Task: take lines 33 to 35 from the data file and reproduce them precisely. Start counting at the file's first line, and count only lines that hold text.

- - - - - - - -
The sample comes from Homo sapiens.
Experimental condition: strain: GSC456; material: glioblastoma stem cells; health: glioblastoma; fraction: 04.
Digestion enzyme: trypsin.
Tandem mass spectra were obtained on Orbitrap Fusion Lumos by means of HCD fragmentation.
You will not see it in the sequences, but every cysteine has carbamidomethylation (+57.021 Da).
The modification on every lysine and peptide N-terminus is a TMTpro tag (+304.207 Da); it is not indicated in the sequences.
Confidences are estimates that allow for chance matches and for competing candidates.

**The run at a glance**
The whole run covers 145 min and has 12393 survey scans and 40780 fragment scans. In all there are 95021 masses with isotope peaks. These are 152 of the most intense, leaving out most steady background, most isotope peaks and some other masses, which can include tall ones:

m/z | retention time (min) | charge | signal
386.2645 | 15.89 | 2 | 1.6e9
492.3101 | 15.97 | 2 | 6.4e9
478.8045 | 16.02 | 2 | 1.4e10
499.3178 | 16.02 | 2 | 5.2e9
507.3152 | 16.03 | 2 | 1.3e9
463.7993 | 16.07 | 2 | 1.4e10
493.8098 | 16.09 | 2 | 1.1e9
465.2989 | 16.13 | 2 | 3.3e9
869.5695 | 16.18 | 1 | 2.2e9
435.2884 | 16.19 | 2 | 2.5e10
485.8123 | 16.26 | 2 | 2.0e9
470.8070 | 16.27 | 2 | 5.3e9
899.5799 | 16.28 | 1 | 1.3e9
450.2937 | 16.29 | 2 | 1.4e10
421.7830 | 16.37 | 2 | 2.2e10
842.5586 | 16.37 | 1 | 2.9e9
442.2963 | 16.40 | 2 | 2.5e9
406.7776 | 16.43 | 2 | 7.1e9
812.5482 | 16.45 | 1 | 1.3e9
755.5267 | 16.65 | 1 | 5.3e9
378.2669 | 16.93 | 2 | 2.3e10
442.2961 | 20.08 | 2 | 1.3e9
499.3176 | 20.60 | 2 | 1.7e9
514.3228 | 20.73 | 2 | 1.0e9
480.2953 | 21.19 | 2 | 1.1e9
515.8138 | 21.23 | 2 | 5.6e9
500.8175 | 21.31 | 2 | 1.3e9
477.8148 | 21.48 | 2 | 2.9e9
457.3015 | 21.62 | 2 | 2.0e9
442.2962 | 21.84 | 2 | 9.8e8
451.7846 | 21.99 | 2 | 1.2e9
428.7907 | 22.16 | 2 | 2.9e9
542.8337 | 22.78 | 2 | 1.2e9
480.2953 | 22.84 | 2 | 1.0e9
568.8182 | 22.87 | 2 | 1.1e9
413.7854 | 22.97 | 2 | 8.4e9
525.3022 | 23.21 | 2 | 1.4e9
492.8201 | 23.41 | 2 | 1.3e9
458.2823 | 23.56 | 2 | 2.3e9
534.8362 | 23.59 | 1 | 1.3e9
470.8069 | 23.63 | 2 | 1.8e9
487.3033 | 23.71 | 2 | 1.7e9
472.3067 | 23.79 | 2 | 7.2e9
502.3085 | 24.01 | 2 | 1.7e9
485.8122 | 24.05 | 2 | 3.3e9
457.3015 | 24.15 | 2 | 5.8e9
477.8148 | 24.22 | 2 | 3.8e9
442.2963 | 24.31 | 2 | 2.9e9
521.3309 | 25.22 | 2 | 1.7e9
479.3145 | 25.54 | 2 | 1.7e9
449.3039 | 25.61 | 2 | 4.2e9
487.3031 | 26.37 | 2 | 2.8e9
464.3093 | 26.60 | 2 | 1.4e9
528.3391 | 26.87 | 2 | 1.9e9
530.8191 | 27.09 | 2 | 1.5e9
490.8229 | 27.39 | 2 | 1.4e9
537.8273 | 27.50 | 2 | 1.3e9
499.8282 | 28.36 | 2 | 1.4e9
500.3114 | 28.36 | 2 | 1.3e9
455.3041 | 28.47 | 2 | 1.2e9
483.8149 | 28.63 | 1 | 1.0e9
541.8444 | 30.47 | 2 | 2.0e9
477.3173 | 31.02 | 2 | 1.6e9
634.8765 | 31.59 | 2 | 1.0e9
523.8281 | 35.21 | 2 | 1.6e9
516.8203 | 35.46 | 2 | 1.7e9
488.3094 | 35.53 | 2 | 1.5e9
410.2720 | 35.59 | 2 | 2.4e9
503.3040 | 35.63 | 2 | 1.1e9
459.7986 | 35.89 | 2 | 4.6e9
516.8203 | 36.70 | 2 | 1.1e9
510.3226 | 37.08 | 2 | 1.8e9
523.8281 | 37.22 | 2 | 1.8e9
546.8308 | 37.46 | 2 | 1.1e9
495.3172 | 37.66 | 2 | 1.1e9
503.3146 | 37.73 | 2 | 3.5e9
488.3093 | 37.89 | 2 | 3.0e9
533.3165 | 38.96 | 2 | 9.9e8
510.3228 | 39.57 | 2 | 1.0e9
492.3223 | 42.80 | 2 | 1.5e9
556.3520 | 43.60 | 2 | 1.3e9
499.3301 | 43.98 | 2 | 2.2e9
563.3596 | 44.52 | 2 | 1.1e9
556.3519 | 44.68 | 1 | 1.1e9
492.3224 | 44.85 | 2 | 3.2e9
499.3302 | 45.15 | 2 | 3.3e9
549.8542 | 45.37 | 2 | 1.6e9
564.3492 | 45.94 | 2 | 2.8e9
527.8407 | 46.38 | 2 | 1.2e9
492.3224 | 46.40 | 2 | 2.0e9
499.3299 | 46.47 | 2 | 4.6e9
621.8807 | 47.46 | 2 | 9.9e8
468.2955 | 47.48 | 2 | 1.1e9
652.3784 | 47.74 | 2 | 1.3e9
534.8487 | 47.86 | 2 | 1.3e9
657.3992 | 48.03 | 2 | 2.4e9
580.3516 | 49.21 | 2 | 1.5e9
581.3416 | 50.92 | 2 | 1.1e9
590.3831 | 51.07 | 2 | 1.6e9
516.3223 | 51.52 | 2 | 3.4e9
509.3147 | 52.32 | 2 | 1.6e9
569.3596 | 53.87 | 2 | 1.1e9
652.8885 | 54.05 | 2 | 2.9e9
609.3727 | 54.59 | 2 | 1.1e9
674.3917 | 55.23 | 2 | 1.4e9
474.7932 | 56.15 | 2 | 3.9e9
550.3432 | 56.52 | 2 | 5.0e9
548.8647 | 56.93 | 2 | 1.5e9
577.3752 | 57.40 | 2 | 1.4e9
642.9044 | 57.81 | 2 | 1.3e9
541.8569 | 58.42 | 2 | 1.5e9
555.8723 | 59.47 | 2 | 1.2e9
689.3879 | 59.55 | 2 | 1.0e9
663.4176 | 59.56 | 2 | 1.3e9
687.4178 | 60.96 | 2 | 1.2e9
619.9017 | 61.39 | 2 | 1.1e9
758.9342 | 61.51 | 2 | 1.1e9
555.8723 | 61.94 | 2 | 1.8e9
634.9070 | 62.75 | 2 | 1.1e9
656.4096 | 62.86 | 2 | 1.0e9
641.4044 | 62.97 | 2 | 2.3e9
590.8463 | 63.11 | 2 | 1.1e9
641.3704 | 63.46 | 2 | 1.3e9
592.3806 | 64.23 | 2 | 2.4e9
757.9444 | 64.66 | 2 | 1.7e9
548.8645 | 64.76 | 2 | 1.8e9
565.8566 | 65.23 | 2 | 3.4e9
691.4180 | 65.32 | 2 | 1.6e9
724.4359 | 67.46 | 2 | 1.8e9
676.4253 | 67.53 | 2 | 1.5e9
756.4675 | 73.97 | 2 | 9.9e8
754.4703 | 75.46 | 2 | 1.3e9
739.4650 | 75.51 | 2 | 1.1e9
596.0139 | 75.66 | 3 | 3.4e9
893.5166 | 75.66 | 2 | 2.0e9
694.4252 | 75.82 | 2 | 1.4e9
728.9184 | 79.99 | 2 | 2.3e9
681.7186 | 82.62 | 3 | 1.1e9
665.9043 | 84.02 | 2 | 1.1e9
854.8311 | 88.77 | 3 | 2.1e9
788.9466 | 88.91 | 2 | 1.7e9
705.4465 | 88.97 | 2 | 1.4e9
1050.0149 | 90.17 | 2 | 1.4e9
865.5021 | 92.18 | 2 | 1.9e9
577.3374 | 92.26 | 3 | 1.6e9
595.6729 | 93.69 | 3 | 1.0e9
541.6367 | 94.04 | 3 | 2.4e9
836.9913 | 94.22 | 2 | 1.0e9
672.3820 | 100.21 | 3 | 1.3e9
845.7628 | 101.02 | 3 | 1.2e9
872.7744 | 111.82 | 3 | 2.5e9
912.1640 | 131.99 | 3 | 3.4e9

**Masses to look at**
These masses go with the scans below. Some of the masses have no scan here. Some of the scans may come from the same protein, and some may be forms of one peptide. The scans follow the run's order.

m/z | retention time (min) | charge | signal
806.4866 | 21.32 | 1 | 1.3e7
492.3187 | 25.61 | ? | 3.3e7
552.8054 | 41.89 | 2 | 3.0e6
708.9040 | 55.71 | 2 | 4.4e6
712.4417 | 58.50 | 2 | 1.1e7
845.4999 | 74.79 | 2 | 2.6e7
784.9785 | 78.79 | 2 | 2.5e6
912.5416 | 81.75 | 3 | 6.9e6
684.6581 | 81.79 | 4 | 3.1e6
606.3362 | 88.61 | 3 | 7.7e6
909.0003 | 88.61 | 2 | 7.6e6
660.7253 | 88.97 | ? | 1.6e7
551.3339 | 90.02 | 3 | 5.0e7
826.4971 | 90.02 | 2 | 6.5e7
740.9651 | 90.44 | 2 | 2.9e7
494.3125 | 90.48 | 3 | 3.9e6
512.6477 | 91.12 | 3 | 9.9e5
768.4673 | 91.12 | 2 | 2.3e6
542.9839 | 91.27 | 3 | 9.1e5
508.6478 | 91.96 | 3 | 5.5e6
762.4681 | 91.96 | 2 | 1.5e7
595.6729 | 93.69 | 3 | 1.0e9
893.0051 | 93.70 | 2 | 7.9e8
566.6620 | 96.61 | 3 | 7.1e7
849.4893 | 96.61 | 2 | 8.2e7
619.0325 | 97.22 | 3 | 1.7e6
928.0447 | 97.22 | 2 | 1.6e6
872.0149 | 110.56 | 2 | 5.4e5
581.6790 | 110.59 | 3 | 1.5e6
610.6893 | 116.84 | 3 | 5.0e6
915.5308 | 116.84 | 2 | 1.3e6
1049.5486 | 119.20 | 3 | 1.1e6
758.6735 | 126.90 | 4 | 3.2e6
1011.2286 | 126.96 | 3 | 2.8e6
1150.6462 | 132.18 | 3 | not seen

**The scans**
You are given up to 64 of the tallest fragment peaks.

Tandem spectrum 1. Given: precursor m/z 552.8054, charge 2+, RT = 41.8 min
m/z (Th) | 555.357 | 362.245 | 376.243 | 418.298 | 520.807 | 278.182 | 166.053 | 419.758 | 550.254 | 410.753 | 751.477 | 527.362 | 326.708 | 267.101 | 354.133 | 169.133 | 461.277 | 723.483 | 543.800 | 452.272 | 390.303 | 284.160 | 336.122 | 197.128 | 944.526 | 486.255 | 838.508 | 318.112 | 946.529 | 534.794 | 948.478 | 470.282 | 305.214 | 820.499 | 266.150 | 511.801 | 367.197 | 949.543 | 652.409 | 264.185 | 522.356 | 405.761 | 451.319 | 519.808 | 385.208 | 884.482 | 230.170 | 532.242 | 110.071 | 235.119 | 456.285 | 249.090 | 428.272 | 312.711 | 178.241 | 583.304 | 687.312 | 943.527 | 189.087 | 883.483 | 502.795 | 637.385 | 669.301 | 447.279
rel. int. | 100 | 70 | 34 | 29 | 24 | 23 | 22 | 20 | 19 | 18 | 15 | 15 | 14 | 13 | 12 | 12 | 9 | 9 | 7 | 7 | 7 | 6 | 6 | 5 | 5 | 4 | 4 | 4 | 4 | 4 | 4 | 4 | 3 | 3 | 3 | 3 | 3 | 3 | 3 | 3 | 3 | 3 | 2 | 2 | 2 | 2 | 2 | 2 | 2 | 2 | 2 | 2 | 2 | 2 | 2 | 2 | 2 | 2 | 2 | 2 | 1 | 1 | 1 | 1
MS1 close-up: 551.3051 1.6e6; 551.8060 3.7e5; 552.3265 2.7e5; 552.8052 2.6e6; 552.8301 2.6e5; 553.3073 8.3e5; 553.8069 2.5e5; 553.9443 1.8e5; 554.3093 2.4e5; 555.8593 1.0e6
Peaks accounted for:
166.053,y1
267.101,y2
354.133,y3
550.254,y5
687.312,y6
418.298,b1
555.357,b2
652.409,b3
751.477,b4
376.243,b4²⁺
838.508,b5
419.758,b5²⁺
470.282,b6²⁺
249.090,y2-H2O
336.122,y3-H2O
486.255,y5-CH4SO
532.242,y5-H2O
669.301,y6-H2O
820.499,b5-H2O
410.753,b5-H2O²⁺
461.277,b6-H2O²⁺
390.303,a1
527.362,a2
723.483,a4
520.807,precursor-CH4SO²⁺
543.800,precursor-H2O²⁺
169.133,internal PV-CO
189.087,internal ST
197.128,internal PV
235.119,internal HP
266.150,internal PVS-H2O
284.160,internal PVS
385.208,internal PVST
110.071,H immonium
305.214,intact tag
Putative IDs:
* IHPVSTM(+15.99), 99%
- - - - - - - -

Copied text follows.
499.3176 | 20.60 | 2 | 1.7e9
514.3228 | 20.73 | 2 | 1.0e9
480.2953 | 21.19 | 2 | 1.1e9